I understand the whole Enron/California Power ‘Crisis’ was a few years back, but it’s not the consumer that needs regulation. Blackouts were caused by traders gaming the system, no need for hackers.

So excuse me if I look at assurances of safety by PG&E officials with a skeptical eye.

Honeywell Honeypot January 23, 2008 2:34 PM

If the general threat to SCADA infrastructure is overblown, how likely is a massive cyberattack on home thermostats?

Matthew Skala January 23, 2008 2:51 PM

Those who suggest setting the thermostat for lower consumption as a general practice – either voluntarily or involuntarily, whether it’s by changing people’s rates based on consumption, or enforcing an amperage cap, or eliminating subsidies so that people know how much their power actually costs and the free market can decide, or whatever – are missing the point.

The real issue is a need to reduce power consumption in real time, when the system is overloaded. That’s what it will take to prevent blackouts, and it requires some form of real-time communication between the power company, who know how when an overload is in progress, and the end-user. Preferably (from the power company’s point of view) without human intervention.

You can do it in an automated way, or you can maybe consider doing it in some kind of human-mediated way – every so often the flashing light goes off to let you know that if you turn down your thermostat NOW you can earn a credit on your bill or whatever. But it has to be a real-time thing. Just a general overall reduction that doesn’t respond in real time to overload conditions, isn’t going to address this specific problem.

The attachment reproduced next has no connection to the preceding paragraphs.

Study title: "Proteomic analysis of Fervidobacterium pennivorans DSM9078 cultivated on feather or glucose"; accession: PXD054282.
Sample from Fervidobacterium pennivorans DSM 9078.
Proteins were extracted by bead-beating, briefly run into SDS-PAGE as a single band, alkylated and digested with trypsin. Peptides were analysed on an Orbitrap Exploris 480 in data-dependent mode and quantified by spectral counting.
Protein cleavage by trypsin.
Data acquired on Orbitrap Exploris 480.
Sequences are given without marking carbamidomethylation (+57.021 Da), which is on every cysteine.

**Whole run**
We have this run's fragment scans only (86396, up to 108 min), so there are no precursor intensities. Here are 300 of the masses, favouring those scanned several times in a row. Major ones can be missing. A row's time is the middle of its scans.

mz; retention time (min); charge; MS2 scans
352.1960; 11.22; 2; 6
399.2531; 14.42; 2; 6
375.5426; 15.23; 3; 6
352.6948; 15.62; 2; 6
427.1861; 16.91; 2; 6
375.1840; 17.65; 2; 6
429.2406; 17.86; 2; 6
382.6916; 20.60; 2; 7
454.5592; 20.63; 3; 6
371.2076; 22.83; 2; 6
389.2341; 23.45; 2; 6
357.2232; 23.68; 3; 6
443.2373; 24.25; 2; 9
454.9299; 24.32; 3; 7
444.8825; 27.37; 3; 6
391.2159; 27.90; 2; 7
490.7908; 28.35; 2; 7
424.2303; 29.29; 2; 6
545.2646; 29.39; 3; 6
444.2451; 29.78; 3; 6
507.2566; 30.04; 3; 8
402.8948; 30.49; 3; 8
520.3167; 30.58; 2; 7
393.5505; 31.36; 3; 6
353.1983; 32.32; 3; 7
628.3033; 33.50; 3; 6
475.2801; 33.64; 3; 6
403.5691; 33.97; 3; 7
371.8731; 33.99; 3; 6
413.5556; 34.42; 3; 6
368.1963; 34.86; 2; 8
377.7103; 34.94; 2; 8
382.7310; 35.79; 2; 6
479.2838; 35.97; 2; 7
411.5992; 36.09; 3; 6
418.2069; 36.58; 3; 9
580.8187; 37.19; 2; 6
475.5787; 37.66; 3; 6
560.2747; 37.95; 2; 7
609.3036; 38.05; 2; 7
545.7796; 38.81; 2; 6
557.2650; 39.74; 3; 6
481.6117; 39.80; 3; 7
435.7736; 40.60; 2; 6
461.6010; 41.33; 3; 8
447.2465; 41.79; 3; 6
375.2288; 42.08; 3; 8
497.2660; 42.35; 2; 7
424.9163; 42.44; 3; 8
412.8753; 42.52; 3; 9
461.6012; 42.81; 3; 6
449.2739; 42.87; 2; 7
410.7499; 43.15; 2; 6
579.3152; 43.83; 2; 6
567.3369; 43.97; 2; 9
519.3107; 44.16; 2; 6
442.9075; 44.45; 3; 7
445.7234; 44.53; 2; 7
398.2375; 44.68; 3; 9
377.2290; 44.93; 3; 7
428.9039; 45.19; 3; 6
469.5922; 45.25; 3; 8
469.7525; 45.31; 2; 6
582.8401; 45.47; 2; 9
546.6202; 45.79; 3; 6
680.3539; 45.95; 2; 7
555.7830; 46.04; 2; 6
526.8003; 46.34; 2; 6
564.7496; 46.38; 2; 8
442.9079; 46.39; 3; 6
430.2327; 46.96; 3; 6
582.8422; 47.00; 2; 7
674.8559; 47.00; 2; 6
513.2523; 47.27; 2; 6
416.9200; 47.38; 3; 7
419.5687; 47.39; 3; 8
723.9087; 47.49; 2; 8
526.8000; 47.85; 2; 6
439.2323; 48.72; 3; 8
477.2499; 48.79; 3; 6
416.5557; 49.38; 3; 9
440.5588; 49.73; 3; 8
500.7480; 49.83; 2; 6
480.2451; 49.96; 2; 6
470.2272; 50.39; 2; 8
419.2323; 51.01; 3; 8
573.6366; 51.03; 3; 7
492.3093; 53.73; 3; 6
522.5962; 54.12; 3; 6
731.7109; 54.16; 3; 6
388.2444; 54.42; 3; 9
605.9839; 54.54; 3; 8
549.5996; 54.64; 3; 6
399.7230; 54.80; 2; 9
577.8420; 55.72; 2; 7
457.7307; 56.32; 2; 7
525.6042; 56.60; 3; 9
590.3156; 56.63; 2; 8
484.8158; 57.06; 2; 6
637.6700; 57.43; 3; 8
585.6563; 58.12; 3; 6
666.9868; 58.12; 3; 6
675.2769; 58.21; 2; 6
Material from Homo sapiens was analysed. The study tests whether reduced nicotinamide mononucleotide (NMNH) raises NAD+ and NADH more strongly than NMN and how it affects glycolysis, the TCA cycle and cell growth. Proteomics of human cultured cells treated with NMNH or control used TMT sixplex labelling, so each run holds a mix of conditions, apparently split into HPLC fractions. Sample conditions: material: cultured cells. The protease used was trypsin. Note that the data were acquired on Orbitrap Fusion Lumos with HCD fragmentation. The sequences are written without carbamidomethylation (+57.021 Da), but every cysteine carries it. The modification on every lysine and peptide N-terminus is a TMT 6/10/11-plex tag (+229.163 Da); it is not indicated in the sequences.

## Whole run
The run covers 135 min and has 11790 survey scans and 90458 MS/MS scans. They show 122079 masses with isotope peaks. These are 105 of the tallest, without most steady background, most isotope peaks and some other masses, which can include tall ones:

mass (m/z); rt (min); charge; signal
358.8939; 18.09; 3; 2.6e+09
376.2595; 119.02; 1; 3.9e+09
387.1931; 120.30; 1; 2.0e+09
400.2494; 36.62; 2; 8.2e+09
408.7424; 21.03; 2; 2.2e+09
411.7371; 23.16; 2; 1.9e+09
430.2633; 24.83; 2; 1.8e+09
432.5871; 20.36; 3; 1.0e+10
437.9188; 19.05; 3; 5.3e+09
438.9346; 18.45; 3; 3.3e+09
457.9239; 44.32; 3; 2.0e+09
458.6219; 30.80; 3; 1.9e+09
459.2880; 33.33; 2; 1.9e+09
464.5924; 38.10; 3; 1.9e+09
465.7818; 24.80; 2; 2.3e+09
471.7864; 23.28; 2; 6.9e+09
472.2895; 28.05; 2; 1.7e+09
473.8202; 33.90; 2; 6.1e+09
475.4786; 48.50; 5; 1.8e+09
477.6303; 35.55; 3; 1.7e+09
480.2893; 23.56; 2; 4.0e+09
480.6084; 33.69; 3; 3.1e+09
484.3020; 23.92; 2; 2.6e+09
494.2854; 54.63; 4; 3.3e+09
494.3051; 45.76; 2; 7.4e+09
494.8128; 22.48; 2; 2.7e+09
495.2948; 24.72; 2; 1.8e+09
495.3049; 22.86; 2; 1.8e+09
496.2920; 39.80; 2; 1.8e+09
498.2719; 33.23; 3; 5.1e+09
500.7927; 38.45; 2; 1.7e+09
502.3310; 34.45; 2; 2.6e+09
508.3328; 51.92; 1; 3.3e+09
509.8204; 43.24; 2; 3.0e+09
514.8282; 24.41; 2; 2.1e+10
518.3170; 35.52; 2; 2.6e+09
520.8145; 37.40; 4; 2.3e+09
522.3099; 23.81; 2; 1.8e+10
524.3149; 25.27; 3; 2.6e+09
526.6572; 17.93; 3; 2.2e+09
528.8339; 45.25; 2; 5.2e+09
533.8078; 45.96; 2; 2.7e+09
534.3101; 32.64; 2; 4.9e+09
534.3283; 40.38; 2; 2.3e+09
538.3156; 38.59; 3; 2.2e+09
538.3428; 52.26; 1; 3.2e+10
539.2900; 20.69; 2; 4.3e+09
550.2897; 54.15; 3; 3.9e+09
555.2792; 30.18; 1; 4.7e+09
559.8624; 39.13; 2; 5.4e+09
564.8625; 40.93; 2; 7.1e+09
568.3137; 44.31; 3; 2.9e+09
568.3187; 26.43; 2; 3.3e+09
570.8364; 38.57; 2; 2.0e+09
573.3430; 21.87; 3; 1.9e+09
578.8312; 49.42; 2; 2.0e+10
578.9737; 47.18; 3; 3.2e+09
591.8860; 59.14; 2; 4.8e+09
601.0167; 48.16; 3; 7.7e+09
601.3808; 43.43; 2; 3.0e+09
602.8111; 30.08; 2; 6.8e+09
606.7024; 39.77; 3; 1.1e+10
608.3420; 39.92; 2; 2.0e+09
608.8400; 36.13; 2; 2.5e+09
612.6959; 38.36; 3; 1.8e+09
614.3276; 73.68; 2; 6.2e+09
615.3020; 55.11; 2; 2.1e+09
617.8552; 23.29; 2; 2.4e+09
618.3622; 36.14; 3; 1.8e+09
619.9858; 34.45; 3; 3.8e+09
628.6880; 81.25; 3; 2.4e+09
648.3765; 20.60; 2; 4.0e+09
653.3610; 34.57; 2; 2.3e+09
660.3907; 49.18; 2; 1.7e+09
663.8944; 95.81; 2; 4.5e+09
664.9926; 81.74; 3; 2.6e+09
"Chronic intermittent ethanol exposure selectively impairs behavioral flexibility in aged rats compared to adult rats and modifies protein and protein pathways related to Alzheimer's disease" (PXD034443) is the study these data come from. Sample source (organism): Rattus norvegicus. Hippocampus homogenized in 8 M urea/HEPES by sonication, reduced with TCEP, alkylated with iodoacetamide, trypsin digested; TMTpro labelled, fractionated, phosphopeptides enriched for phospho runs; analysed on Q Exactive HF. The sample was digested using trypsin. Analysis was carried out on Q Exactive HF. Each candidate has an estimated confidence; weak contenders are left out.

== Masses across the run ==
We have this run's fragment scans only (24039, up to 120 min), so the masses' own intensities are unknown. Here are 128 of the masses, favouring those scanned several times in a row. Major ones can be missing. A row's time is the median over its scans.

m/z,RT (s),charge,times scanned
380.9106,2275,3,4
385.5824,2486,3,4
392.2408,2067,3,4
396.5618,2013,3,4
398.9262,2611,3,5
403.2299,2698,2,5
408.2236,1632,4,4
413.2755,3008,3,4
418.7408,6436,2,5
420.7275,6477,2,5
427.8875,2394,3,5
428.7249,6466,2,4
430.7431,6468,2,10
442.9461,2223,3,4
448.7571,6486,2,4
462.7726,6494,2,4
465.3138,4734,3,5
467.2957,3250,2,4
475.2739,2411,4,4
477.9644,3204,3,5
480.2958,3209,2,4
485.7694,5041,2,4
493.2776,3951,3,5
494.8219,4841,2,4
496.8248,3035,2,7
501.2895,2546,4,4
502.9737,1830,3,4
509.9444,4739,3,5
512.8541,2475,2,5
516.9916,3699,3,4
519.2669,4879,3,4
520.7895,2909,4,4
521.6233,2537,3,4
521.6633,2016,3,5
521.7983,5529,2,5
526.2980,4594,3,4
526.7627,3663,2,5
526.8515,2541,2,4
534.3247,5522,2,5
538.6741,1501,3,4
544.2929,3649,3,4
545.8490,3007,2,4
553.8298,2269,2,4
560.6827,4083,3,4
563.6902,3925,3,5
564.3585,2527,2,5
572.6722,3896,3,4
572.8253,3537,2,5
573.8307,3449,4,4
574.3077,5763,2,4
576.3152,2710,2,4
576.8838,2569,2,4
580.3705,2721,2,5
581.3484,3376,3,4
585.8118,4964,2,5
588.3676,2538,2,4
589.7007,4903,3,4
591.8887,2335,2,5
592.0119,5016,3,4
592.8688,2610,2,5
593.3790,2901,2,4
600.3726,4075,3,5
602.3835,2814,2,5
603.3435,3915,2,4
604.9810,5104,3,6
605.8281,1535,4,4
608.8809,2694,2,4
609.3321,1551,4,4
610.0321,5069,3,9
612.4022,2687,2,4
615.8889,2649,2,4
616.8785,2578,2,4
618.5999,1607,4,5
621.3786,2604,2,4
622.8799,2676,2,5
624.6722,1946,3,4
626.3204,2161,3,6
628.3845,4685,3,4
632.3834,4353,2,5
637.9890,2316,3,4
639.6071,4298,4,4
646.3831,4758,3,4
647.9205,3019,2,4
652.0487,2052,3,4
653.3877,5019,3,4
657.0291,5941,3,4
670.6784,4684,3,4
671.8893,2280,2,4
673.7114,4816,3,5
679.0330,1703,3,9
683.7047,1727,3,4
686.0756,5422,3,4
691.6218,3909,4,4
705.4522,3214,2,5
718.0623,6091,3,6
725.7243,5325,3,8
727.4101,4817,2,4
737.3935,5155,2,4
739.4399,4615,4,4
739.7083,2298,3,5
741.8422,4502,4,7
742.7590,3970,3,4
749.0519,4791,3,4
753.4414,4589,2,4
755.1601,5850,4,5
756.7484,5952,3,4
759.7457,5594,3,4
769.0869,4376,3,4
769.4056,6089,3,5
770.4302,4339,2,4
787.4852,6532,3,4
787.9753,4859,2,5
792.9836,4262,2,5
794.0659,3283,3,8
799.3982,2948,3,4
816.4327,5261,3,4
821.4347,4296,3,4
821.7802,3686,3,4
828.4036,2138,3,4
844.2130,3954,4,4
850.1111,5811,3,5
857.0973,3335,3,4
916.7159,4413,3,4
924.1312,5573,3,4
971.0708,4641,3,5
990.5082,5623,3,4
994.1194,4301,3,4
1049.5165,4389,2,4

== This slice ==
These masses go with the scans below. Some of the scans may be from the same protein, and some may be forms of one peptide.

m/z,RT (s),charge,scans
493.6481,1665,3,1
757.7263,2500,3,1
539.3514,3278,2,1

Major industrial users already have this kind of system in place. The power company offers them a lower rate for power in general, on the condition that they implement a real-time response to reduce power consumption in overload conditions. And there are obviously contractual specifications on how often the power company is allowed to call “overload,” and how fast and how reliably the user has to respond to it, and so on. But the key is real-time response. General reduction in power use without real-time response, is a completely different issue.

averros January 23, 2008 3:25 PM

Indeed, commies controlling the thermostats.

Because it’s a commie thing – to herd people into the better future by the whips of law.

How about real-time pricing of electricity? Letting people (and their smart thermostates) to choose for themselves how to spend their money.

Anonymous January 23, 2008 3:43 PM


“How about real-time pricing of electricity?”